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A Computer virus is a program or piece of computer code that is installed or executed onto any computing device without the knowledge of the owner and runs against the owner's wishes. Most computer viruses will disrupt or alter the normal operation of the infected computer. Some computer viruses are destructive, permanently damaging data files or programs on a computer.


Worm First developed by two researchers at Xerox PARC in 1978, a worm is a destructive software program containing code capable of gaining access to computers or networks and once within the computer or network causing that computer or network harm by deleting, modifying, distributing, or otherwise manipulating the data.
Social Engineering Term used to describe the act of tricking a person by the act of deception. For example someone attempting to gain unauthorized access to network may call a business and trick someone into thinking they work for the company and asking for passwords or other company confidential information so they can get access to the network.
Attachment A file attached to an e-mail message. Many e-mail systems only support sending text files as e-mail. If the attachment is a binary file or formatted text file (such as an MS-Word document), it must be encoded before it is sent and decoded once it is received. There are a number of encoding schemes, the two most prevalent being Uuencode and MIME.
E-mail Short for electronic mail, the transmission of messages over communications networks. The messages can be notes entered from the keyboard or electronic files stored on disk
Anti-virus Software Also known as Anti-Virus Software (AVS or just AV), this type of software is designed to protect your computer and/or network against computer viruses. If and when a virus is detected the computer will generally prompt you that a virus has been and what action should be done such as deleting the virus. 
Hoax Term used to describe anything that is not real. For example many hoax e-mails are distributed to cause false fears. A good example of a hoax virus is the "Bad Times" virus, which claimed to be a virus capable of erasing everything on your computer hard disk drive as well as any disks or other magnetic media around your computer.
Payload Term used to describe the instructions a virus or worm execute in addition to copying itself when infected on the computer. For example a payload of a computer virus may be to delete some or all of the files on the computer.

Virus Timeline:

1982 Elk Cloner affected programs for the Apple II computer, though the description of virus was not yet used.

1983 Researcher Fred Cohen uses the term computer virus for the first time in a research paper.

1986 The Brain virus was the first to attack systems running Microsoft's DOS.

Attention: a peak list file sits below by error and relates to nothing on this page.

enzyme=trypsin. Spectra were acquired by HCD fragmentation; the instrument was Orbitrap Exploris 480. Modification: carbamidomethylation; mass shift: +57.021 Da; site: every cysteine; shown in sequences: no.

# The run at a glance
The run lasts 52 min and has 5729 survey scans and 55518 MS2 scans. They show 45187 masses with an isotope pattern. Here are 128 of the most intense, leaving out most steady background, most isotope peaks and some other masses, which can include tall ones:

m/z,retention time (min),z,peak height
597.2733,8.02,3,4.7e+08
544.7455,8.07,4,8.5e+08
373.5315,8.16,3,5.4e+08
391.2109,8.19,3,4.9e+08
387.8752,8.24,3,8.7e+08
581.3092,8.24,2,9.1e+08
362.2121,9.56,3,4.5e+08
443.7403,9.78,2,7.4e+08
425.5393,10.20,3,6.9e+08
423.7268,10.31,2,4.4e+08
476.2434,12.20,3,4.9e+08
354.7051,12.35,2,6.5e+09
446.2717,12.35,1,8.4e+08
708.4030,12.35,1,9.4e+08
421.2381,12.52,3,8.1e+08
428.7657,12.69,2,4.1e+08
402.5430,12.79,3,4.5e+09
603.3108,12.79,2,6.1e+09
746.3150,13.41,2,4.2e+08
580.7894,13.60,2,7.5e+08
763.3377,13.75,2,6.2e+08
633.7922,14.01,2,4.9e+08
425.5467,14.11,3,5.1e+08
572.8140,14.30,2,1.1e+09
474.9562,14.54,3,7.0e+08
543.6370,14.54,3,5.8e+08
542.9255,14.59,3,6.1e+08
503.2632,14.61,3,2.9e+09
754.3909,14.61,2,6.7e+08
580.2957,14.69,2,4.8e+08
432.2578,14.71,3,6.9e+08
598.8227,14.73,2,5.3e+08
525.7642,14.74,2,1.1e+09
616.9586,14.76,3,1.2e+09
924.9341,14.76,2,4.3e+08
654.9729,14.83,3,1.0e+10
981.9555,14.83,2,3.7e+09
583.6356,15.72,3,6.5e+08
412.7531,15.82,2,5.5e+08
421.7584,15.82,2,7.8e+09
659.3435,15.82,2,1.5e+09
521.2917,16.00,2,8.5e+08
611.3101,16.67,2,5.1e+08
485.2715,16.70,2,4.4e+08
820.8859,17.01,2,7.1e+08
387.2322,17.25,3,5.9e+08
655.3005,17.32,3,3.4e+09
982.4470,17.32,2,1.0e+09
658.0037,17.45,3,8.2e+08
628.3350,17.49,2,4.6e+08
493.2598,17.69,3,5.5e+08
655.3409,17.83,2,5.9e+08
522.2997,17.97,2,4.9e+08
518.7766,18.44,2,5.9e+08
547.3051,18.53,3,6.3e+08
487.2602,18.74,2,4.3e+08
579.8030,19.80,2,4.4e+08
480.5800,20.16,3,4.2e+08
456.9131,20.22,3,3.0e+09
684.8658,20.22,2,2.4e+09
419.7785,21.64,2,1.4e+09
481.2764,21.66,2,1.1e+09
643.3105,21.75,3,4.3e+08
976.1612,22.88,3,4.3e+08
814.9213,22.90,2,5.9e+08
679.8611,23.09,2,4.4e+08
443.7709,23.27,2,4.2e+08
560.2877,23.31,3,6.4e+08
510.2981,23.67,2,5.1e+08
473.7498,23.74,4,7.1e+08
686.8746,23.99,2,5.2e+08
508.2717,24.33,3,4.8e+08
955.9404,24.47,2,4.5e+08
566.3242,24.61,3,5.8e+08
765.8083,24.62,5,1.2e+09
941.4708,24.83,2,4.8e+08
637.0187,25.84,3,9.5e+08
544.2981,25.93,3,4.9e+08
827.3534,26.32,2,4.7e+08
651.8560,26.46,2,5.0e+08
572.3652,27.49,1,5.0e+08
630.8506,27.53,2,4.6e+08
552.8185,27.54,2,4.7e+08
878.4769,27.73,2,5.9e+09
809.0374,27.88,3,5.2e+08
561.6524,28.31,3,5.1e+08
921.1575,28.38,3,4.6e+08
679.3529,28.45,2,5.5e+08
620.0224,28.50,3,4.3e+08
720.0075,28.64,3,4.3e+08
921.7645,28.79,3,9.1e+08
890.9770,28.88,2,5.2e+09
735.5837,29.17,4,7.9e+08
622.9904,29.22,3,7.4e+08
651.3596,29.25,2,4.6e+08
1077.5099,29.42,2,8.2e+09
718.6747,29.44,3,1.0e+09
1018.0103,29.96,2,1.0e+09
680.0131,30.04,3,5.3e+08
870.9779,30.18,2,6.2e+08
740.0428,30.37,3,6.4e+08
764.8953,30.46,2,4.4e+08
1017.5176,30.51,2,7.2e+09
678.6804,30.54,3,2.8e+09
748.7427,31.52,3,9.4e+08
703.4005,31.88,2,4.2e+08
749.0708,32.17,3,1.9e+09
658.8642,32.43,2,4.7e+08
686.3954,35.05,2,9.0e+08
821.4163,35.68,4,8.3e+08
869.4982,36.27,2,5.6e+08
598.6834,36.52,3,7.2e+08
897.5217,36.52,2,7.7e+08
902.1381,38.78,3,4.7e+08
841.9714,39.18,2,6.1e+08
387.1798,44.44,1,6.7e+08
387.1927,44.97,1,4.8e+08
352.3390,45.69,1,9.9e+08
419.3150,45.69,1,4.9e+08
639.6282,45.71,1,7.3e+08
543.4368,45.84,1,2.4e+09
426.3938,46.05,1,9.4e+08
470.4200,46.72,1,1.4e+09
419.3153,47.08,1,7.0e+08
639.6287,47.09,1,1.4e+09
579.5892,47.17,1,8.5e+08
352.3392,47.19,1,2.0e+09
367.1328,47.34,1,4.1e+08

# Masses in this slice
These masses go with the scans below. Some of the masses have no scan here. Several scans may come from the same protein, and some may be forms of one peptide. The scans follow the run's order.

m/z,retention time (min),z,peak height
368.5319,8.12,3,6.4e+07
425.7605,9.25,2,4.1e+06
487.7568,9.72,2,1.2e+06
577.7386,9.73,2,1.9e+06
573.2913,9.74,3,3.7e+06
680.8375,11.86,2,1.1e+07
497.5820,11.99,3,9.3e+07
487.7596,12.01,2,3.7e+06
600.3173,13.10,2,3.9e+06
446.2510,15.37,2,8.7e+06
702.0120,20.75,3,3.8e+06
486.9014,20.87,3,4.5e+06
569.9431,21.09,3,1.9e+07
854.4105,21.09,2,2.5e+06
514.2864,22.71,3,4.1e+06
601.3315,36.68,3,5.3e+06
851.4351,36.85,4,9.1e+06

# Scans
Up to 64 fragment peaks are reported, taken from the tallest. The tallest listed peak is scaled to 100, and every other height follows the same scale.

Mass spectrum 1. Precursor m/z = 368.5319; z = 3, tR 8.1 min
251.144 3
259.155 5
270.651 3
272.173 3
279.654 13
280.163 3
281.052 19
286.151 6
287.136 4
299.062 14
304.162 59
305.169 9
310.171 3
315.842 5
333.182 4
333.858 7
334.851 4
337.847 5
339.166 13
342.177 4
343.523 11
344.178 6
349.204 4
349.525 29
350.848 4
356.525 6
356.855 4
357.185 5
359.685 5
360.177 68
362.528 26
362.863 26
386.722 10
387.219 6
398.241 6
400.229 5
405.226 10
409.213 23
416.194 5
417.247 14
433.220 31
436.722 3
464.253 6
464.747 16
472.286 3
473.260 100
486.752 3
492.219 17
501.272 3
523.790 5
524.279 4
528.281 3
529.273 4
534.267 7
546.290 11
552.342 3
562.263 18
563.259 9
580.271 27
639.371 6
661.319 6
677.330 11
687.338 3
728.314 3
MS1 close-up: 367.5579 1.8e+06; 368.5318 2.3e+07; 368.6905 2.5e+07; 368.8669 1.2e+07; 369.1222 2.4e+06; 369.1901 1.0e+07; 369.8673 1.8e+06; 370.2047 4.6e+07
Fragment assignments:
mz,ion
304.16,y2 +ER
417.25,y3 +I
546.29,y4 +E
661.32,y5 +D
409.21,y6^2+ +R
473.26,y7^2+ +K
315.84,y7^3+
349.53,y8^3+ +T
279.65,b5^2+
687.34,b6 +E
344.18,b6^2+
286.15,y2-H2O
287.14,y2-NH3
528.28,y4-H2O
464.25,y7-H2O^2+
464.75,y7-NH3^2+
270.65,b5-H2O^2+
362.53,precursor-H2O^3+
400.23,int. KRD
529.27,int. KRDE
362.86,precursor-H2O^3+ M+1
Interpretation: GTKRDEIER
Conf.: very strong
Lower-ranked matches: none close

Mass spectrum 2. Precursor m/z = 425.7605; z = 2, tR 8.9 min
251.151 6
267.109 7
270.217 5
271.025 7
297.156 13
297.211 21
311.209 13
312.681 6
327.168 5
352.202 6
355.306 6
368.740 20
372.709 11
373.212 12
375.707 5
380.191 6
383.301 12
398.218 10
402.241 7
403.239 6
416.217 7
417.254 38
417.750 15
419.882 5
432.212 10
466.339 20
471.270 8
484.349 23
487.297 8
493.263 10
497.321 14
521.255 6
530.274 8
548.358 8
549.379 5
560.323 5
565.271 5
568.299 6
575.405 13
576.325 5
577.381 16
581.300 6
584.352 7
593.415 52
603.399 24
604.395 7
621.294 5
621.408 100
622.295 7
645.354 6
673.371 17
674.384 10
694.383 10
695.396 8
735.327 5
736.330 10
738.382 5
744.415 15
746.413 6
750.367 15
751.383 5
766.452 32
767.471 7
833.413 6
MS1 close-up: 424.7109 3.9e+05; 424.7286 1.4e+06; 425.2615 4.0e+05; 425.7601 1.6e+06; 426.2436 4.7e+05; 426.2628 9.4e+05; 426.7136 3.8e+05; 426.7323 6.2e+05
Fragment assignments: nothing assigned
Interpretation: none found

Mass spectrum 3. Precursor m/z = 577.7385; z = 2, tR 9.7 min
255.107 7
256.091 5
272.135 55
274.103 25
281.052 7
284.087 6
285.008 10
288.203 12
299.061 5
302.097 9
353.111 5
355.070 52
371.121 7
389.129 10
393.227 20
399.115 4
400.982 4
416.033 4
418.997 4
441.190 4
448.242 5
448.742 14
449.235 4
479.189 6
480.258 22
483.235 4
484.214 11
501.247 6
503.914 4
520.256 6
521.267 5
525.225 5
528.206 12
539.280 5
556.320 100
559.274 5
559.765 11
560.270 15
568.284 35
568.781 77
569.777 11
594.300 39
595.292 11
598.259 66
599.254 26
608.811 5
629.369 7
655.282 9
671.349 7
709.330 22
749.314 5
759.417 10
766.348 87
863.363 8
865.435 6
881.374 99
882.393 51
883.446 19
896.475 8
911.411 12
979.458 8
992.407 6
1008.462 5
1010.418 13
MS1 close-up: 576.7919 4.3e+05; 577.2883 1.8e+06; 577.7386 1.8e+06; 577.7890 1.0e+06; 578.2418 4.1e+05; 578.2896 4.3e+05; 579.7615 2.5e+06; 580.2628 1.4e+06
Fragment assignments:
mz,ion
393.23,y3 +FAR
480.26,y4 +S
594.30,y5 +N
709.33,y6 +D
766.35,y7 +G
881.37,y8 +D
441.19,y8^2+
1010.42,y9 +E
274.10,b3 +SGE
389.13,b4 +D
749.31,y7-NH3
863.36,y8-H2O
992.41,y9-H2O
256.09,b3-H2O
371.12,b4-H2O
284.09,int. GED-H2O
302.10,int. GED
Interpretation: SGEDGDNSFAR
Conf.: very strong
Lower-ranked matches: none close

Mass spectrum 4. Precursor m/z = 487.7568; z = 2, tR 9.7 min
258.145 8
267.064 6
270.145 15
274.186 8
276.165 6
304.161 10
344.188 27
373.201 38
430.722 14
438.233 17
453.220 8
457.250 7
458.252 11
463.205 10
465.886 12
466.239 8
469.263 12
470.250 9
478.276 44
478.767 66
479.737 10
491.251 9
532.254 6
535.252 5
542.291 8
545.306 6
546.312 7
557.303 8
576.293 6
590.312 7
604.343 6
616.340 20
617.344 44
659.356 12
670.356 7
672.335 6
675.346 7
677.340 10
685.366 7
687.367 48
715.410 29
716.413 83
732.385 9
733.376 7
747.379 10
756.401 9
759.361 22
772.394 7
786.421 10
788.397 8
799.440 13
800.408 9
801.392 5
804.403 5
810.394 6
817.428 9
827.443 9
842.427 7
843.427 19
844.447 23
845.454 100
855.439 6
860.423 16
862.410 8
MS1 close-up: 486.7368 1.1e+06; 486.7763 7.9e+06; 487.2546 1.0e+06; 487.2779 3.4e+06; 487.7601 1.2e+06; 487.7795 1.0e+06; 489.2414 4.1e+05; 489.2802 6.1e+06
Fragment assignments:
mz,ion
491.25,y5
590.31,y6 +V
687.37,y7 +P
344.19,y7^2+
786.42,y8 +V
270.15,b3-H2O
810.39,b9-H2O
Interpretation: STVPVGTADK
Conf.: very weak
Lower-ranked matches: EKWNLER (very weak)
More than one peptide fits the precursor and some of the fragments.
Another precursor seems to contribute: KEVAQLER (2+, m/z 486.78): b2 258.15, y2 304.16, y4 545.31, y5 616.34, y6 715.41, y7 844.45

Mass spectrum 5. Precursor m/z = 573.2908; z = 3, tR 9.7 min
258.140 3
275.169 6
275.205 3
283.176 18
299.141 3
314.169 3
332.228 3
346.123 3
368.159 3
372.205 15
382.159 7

1988 The Morris Internet worm is developed by a Cornell graduate student, the son of a government computer security expert. He inadvertently lets it loose and disables the Internet. It's also the year the first antivirus software is created.

1989 Stealth viruses begin to appear, so named because they use techniques to avoid detection.

1992 The Michelangelo virus, timed to the artist's 517th birthday, creates fears of widespread problems but turns out to be a mild attack.

1994 The Good Times virus is a hoax, but rumors about it float for a year.

1995 The first viruses to attack macro functions used to automate processes in Microsoft Word appear.

1996 The Boza virus is the first specifically targeted at the Microsoft Windows 95 operating system.

1997 The FBI's Law Enforcement Bulletin has an article on five computer viruses - all hoaxes mentioned in a joke e-mail. Included in the strains: the Clinton and Gingrich viruses.

1999 The Melissa outbreak combined elements of viruses and worms. It spread by e-mail, but also infected document files in thousands of computers.

1999 Distributed denial of service attacks begin, crippling major Web sites. To carry out the attacks, computers were hacked and had software secretly installed.

2000 The Love Bug, so named because of ILOVEYOU in the e-mail subject line, invades millions of computers and uses the Outlook e-mail program address book to send copies of itself to others. It also replaces photo and music files with copies of itself.

2001 The Code Red Worm takes control of infected computers to generate massive Internet traffic, blocking access to some sites.

2001 The Nimda worm strikes just a week after Sept. 11, packing multiple methods to infect machines.

2002 The Klez e-mail virus can be launched even if the user doesn't open the message.

2003 SoBig, Slammer and MSBlast are among a rash of viruses, worms and malware that spread quickly and break new ground in infecting machines.

2004 Trojan.Xombe, MyDoom and similar strains ratchet up "phishing" techniques to fool users into divulging personal information.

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Reference: Webopedia
Long Vu 2005